4. Selfish and self centered.  Please see point 3.  There is nothing selfish in laying the practical, financial and emotional groundwork for parenthood. And this can take time. I spent years on the couch trying to work out whether (a) I wanted a baby, and (b) to clear away the cobwebs of my past so I could be a more conscious parent when the time came.

And as for your view that I'm going to be completely over the hill by the time Little A is an adult is quite frankly limited.  Okay so when she's in her 20's I will be in my 60's and when she's in her 30's I will be in my 70's.  Of course I really worry that I'm not going to be around for as long as I would like to be. But I'm not going to feel guilty over the choices I've made. They were the right decisions. I'm a good, responsible and very loving parent. And I intend on staying as sprightly and robust as long as I can.

Anyway Dr Walters you are also forgetting that a child born to younger parents can still sadly suffer the untimely death of one or both parents through illness or accident.  For better or worse life happens. Sometimes we just don't have the choice in the way things work out.

Now that I have addressed my points I am also pleased to see that many of your peers don't share your views. Apparently they say that it isn't the job of doctors to tell people when to get pregnant and that there are pros and cons to pregnancy at any age.  Yes older women can be more medically challenging but with the sophisticated techniques now at our disposal they can be taken care of in pregnancy.

You know it's has just dawned on me that I had a choice about opening and reading your commentary. I could have saved myself from feeling so rankled and uptight. I'm going to make a pledge to myself.  I'm not going to read anymore articles that intend to scare, pressurise, generalise and stereotype older mothers. Ignore. Ignore. Ignore.

So then Dr Walters I'm off to make myself another cuppa chamomile. You meanwhile you can stay in time out for ten more minutes.

Yours,

Older 'calming down' Mum.

8 comments:

  1. I just have one thing to say on all this... My mum had me when she was 42... that was 28 years ago, and believe me when I say - I'm glad I was born (by the way, my mom is still going strong now).
    I Love this post, because it rings so true about so much of the crap we mothers get - I personally loved it when the midwife asked our antenatal group who was bottle fed (just me) and with her next breath said "because of course bottle fed babies turn out less intelligent" Thanks for that mrs. midwife - great way to make a hormonal pregnant lady feel great amoungst her new found peers. x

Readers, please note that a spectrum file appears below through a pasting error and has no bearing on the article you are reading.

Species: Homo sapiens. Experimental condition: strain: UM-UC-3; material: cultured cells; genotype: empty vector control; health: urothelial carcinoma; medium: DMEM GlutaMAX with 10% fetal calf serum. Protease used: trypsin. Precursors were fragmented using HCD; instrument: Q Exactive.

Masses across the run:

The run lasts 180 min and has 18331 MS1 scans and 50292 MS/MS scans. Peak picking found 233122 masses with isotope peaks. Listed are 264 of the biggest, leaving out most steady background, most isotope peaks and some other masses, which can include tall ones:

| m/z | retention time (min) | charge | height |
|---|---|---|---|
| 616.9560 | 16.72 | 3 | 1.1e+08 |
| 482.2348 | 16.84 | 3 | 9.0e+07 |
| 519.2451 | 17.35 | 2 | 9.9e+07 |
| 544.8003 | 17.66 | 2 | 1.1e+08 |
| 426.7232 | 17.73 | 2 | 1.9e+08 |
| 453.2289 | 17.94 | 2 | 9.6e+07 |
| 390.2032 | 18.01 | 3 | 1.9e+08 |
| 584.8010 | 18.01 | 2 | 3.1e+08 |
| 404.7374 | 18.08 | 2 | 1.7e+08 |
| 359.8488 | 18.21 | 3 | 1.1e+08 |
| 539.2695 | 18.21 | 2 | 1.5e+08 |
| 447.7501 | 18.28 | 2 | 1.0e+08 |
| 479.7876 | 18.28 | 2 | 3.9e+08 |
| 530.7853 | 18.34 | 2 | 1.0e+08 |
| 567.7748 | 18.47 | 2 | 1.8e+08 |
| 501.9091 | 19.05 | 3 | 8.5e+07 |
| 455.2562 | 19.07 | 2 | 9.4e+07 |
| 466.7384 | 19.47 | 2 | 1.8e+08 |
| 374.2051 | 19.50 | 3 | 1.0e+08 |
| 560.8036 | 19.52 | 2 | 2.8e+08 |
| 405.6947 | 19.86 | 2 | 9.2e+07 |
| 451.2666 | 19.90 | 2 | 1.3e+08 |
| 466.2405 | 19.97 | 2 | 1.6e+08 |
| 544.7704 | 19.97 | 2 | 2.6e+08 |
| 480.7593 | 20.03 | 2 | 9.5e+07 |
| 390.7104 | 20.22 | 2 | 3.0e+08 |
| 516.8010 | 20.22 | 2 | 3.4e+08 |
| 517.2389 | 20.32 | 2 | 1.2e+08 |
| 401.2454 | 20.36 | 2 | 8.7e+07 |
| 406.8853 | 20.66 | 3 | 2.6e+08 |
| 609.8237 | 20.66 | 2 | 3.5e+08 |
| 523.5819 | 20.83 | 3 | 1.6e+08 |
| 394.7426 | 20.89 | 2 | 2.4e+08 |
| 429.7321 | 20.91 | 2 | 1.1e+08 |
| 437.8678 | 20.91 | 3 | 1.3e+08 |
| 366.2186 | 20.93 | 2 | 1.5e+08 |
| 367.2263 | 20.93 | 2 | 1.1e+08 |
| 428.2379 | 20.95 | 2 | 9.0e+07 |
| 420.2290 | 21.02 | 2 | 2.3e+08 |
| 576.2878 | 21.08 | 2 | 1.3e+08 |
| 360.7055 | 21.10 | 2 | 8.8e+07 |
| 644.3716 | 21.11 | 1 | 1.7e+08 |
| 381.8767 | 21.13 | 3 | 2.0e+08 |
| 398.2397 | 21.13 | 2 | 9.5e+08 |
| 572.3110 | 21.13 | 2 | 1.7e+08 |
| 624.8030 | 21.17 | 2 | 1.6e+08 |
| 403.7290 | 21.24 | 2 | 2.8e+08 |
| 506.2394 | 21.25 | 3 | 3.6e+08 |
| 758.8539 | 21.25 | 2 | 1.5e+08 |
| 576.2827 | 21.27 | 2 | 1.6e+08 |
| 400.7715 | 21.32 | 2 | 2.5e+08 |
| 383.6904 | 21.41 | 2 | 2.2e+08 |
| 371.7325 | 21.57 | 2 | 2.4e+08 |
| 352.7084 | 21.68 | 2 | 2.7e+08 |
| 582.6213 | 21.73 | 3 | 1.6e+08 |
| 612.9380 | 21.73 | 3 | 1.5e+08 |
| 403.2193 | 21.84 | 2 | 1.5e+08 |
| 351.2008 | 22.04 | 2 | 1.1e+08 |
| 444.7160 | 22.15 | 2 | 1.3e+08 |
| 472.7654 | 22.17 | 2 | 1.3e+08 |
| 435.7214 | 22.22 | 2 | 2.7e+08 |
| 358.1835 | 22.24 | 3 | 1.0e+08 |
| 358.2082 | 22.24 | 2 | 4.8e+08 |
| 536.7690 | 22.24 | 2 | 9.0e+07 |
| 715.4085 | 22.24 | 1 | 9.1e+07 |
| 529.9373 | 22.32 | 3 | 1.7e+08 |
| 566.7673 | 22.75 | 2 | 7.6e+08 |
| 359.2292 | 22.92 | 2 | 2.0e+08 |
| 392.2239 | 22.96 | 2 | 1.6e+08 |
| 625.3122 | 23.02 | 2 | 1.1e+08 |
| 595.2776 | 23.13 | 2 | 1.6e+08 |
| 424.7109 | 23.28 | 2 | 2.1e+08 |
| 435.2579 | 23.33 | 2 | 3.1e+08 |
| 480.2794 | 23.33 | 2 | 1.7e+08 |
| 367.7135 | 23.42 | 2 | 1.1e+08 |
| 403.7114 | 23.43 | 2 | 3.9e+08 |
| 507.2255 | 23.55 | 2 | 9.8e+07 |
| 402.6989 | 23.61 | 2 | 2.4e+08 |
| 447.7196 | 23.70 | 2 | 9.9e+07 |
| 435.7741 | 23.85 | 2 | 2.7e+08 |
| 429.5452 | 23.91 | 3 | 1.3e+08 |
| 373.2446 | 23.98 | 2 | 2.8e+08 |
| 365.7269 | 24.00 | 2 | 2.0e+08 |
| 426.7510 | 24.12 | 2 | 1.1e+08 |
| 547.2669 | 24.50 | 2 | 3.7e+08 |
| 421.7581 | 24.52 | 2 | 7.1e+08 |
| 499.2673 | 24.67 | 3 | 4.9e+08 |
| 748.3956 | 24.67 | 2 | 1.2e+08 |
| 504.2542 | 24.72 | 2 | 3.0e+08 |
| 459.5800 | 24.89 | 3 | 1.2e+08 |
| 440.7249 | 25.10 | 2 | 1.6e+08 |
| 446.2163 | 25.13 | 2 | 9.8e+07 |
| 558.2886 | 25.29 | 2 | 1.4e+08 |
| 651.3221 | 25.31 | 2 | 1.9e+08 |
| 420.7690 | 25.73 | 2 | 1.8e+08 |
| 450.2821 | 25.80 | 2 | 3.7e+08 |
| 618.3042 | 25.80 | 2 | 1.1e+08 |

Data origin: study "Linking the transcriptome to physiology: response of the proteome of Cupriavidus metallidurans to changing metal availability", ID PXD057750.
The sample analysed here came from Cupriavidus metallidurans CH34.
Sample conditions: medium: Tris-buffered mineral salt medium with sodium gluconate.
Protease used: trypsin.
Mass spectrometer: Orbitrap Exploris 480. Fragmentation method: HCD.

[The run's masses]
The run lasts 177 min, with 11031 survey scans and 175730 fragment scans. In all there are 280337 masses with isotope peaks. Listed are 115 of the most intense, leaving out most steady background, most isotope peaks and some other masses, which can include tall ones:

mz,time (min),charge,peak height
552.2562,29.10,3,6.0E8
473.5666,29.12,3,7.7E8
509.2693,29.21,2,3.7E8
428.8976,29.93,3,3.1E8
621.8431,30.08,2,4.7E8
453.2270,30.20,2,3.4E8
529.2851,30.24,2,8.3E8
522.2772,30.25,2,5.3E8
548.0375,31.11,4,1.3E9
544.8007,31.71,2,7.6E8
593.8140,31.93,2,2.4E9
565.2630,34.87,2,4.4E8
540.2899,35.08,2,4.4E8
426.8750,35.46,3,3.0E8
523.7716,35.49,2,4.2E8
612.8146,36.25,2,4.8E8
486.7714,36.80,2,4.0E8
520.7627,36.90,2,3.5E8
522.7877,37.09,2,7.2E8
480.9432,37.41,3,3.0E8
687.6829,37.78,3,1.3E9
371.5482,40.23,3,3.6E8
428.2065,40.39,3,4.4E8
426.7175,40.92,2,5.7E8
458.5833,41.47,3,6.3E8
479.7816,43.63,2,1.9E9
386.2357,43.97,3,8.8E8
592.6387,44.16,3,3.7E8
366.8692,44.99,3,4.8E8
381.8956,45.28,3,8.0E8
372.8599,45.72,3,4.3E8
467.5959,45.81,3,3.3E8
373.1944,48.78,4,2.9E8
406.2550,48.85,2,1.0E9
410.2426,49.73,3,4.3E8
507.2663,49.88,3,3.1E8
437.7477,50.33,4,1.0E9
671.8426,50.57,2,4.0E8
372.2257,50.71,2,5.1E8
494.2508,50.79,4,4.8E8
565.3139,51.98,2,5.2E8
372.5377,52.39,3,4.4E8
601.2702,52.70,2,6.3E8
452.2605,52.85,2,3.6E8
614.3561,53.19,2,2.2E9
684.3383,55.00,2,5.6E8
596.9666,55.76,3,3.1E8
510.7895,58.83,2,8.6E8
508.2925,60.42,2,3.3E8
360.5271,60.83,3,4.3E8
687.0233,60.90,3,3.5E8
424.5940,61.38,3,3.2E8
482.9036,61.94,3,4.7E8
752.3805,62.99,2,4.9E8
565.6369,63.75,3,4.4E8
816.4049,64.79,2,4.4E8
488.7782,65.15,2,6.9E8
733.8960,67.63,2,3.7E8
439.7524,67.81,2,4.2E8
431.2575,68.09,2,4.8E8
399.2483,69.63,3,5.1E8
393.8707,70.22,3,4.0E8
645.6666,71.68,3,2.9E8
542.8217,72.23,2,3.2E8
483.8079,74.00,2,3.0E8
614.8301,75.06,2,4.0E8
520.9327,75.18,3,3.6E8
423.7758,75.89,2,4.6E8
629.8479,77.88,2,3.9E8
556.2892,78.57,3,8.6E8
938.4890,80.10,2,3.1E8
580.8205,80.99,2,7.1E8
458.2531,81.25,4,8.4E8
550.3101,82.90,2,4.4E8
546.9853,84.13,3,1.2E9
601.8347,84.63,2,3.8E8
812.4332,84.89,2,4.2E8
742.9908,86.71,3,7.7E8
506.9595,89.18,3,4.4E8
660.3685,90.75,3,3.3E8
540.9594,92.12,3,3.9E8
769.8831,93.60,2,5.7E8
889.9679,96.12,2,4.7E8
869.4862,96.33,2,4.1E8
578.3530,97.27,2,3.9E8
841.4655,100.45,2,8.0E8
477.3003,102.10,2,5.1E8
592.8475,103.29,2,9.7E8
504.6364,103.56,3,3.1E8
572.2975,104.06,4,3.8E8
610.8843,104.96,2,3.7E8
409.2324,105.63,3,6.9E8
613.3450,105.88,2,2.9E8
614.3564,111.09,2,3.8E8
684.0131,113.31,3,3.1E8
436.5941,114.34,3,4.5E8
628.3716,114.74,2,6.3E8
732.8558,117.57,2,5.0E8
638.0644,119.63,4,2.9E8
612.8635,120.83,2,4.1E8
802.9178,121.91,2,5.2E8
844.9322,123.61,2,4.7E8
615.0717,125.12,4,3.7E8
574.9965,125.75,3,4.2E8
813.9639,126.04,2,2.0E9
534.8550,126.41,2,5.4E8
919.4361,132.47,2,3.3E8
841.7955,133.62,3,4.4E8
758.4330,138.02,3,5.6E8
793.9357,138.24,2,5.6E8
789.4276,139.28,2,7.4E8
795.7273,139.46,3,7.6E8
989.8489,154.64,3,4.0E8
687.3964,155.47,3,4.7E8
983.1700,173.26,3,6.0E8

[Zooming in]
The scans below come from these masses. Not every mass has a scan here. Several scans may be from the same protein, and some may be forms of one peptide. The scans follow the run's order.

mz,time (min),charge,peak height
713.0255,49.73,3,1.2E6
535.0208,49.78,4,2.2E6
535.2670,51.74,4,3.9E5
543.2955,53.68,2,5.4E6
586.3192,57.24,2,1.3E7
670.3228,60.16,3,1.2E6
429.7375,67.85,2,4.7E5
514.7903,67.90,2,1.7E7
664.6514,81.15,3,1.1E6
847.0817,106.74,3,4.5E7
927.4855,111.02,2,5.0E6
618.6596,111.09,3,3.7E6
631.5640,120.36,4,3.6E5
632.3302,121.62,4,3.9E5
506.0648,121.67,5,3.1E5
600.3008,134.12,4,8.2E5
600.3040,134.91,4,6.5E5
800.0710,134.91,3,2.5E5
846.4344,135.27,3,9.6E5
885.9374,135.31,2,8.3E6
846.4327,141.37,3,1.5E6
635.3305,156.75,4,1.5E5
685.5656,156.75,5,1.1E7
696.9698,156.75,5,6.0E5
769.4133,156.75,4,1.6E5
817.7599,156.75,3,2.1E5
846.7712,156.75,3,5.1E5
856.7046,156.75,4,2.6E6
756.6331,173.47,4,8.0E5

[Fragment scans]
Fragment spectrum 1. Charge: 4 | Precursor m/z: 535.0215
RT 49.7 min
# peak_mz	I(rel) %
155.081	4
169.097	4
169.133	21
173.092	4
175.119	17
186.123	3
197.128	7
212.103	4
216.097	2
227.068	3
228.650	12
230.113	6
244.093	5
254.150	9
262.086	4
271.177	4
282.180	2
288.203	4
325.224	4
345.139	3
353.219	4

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  2. Well done you. Well put again. I kept my head down right through both pregnancies! It's still a bit like the blind leading the blind in this house, but we're happier for that!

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  3. I'm definitely classed as an older mum, I had my son when I was 43. This was for various reasons. I was married to the wrong person for a while to start with, after that I didn't meet my OH for a number of years. A lot of woman don't choose to had a baby later in their reproductive years, most of the time it's down to circumstances.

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  4. It's funny, when I was researching my ancestry (this is related I promise), not only did I notice the huge number of off-spring women used to have, but the ages they were having them at. Think about it, before contraception and assuming they hadn't resorted to some back-street abortionist, then women would have continued to have children past 35. And this is before all the scans and tests and blahdeblah that we all take for granted during pregnancy now. It made me wonder if the stigma of the older mum existed then as much as it does now? Just a thought.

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  5. Wow. Very well written and your points were very valid. I wish I could be that coherent when I'm angry... it usually just comes out as ARGGGGHHHH! I guess I'm an "older mum" too -never really thought of it that way!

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  6. Great post! I'm officially still classed as a 'younger mum' (I'm 34) but I've got friends who had children in their late teens, and friends who had children in their 40's. Is there a difference? Well, there always will be as they're all different people, but I don't think it's got anything to do with age!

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  7. My goodness! What makes a mum is what she does for her child or children, not her flipping age! My nan had my mum when she was an older mum, a lot older but she was a fantastic mum to her and made a great job of being 2nd mum to me. Age is nothing when it comes to parenting x